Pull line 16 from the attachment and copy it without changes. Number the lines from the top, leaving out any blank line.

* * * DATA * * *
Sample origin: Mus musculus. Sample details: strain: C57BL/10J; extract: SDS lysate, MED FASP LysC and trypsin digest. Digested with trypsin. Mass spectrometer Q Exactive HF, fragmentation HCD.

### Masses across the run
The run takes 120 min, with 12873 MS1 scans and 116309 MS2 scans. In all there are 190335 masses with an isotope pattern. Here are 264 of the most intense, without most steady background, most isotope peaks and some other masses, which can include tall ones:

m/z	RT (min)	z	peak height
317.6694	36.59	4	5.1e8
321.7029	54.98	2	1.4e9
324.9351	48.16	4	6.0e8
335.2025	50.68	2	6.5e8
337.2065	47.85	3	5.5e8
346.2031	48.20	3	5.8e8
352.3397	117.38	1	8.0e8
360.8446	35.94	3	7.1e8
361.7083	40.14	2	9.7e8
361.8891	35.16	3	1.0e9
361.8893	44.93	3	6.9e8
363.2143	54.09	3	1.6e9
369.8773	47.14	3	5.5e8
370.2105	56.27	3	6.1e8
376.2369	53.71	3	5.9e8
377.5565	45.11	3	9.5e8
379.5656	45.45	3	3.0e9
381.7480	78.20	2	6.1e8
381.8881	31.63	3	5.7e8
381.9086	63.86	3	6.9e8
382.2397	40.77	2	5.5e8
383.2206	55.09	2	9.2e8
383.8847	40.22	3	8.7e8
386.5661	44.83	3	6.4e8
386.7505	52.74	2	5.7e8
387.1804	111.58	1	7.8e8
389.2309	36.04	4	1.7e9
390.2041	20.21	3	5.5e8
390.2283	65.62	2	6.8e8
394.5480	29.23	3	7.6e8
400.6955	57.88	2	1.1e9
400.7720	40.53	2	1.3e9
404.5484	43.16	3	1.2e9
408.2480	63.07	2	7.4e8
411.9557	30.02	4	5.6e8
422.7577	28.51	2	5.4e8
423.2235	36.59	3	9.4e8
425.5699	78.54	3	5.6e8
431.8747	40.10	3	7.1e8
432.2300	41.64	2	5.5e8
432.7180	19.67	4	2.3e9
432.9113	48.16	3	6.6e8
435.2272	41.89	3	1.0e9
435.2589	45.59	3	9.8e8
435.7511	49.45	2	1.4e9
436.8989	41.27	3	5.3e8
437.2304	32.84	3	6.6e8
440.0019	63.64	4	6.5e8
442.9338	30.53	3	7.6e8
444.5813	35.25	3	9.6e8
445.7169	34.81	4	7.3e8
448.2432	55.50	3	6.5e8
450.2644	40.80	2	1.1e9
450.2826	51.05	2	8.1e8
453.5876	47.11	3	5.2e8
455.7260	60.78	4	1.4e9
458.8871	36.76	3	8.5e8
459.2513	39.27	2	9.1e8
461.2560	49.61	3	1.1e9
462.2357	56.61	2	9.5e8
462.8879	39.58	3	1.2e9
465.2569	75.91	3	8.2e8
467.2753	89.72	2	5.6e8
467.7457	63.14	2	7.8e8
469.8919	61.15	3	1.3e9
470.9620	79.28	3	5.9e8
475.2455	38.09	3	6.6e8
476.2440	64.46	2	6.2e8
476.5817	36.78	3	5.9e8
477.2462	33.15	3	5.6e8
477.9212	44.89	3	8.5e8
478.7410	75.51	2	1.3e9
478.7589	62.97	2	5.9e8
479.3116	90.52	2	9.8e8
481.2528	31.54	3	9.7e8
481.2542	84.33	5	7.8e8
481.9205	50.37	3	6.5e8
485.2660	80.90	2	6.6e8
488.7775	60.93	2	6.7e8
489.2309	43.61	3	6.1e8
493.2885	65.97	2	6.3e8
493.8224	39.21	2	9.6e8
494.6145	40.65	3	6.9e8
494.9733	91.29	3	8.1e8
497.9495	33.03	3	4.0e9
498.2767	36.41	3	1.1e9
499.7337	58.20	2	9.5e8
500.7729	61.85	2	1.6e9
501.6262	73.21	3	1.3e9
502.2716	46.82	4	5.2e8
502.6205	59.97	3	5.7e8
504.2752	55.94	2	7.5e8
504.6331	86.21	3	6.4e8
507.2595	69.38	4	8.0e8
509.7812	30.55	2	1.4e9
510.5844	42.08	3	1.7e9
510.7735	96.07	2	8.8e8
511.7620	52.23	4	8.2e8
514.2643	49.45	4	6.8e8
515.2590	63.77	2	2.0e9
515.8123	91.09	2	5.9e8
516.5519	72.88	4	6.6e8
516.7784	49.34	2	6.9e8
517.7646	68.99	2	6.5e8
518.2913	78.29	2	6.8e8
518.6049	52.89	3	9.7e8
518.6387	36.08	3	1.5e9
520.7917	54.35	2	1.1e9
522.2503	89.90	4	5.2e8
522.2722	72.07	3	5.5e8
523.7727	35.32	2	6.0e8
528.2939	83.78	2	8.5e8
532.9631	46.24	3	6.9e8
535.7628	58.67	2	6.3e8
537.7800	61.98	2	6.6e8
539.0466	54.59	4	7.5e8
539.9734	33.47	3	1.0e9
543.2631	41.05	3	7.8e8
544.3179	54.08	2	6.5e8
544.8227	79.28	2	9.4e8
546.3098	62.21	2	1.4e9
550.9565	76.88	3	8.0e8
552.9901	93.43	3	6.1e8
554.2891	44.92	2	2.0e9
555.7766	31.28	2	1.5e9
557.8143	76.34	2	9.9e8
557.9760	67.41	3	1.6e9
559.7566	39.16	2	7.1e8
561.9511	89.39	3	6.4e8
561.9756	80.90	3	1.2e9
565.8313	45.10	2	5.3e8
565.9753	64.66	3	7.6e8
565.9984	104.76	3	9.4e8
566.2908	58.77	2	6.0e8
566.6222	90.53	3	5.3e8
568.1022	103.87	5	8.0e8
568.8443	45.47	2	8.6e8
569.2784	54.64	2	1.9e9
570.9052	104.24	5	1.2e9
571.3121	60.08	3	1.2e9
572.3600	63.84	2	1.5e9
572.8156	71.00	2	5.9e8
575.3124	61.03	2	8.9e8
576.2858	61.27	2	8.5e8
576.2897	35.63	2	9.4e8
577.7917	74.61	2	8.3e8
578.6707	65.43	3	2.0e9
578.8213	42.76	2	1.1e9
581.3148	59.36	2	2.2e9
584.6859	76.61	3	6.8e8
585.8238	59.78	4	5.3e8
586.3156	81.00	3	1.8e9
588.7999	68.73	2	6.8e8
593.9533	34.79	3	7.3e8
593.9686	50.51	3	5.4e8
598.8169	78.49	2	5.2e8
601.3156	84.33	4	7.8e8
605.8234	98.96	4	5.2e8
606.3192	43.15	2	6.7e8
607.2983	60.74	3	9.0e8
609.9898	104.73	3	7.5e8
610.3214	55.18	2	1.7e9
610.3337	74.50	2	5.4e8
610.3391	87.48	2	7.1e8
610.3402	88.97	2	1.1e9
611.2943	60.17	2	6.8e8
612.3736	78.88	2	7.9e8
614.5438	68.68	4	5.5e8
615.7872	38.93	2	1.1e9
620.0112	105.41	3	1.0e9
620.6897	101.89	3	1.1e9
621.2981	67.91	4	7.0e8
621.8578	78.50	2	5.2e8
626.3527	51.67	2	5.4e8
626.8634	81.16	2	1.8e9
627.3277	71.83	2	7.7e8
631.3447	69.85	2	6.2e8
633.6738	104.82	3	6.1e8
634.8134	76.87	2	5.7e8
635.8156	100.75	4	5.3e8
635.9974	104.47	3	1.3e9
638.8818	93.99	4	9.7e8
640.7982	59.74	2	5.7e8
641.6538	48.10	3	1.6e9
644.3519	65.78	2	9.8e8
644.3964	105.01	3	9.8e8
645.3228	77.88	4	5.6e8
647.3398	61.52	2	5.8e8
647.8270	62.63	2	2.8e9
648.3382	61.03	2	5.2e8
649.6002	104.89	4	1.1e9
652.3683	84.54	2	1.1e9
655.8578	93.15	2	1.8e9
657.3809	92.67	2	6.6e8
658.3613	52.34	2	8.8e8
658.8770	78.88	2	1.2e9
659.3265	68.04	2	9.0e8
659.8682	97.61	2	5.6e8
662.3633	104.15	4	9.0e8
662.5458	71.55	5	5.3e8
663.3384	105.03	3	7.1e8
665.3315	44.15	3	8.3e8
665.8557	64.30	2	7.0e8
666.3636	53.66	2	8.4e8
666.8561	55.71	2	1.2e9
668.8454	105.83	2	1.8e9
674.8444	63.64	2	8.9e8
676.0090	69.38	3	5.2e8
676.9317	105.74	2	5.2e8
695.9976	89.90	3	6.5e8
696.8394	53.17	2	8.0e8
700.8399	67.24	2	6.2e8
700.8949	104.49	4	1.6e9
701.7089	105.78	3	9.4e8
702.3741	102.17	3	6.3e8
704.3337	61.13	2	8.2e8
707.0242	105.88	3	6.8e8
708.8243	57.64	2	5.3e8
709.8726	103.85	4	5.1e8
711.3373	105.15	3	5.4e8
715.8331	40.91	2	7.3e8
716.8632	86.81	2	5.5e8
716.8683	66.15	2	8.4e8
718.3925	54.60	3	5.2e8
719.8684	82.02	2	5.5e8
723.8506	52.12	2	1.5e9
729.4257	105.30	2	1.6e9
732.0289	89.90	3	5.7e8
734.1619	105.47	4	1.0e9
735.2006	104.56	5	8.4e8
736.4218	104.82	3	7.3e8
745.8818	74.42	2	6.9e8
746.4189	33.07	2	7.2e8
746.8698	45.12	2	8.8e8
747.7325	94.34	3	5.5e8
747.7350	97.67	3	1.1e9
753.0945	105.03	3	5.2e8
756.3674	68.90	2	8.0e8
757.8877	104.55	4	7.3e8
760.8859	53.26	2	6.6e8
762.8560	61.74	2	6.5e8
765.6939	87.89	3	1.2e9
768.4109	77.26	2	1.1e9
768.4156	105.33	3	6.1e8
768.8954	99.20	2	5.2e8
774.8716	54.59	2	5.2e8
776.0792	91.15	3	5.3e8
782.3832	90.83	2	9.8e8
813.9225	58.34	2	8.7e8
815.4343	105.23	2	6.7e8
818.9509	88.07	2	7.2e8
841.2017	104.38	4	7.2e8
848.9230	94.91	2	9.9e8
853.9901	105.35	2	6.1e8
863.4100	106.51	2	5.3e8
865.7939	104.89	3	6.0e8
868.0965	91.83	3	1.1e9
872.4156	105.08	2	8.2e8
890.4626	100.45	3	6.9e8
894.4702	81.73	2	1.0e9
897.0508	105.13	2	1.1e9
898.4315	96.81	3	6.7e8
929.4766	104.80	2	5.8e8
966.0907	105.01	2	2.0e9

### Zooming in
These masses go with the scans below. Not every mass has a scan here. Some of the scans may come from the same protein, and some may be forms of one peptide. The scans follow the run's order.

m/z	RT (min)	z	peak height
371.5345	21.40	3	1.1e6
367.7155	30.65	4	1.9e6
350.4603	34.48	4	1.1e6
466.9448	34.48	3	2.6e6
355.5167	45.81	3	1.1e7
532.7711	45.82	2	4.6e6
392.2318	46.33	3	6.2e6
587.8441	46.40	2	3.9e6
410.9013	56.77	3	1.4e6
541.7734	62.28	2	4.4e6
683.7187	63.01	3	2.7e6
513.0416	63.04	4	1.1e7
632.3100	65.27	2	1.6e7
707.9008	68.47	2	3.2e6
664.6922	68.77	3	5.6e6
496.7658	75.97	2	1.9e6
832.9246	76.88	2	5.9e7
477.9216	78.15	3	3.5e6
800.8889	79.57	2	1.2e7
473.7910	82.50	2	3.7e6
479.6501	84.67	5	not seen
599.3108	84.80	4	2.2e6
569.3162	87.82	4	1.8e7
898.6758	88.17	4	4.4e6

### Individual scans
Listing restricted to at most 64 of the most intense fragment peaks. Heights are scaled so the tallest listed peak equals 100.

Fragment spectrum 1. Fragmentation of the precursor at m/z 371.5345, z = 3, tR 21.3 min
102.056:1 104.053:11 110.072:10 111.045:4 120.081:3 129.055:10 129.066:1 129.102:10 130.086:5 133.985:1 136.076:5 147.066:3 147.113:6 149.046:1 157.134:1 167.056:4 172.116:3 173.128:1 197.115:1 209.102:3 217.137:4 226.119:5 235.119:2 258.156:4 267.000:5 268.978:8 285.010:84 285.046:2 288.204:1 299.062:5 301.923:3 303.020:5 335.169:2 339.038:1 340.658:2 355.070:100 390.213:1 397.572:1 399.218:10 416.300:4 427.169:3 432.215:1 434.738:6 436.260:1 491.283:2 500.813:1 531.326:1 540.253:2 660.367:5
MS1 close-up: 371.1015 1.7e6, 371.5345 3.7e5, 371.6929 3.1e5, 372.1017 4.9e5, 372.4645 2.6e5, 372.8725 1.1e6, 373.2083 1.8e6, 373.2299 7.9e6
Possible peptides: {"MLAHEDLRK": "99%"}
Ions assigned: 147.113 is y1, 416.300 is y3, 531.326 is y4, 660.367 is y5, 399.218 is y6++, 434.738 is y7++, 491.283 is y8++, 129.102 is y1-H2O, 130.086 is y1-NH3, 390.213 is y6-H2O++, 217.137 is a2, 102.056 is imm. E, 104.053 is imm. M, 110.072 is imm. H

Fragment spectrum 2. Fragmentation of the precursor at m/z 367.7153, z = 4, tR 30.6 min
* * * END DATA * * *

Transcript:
363.2143	54.09	3	1.6e9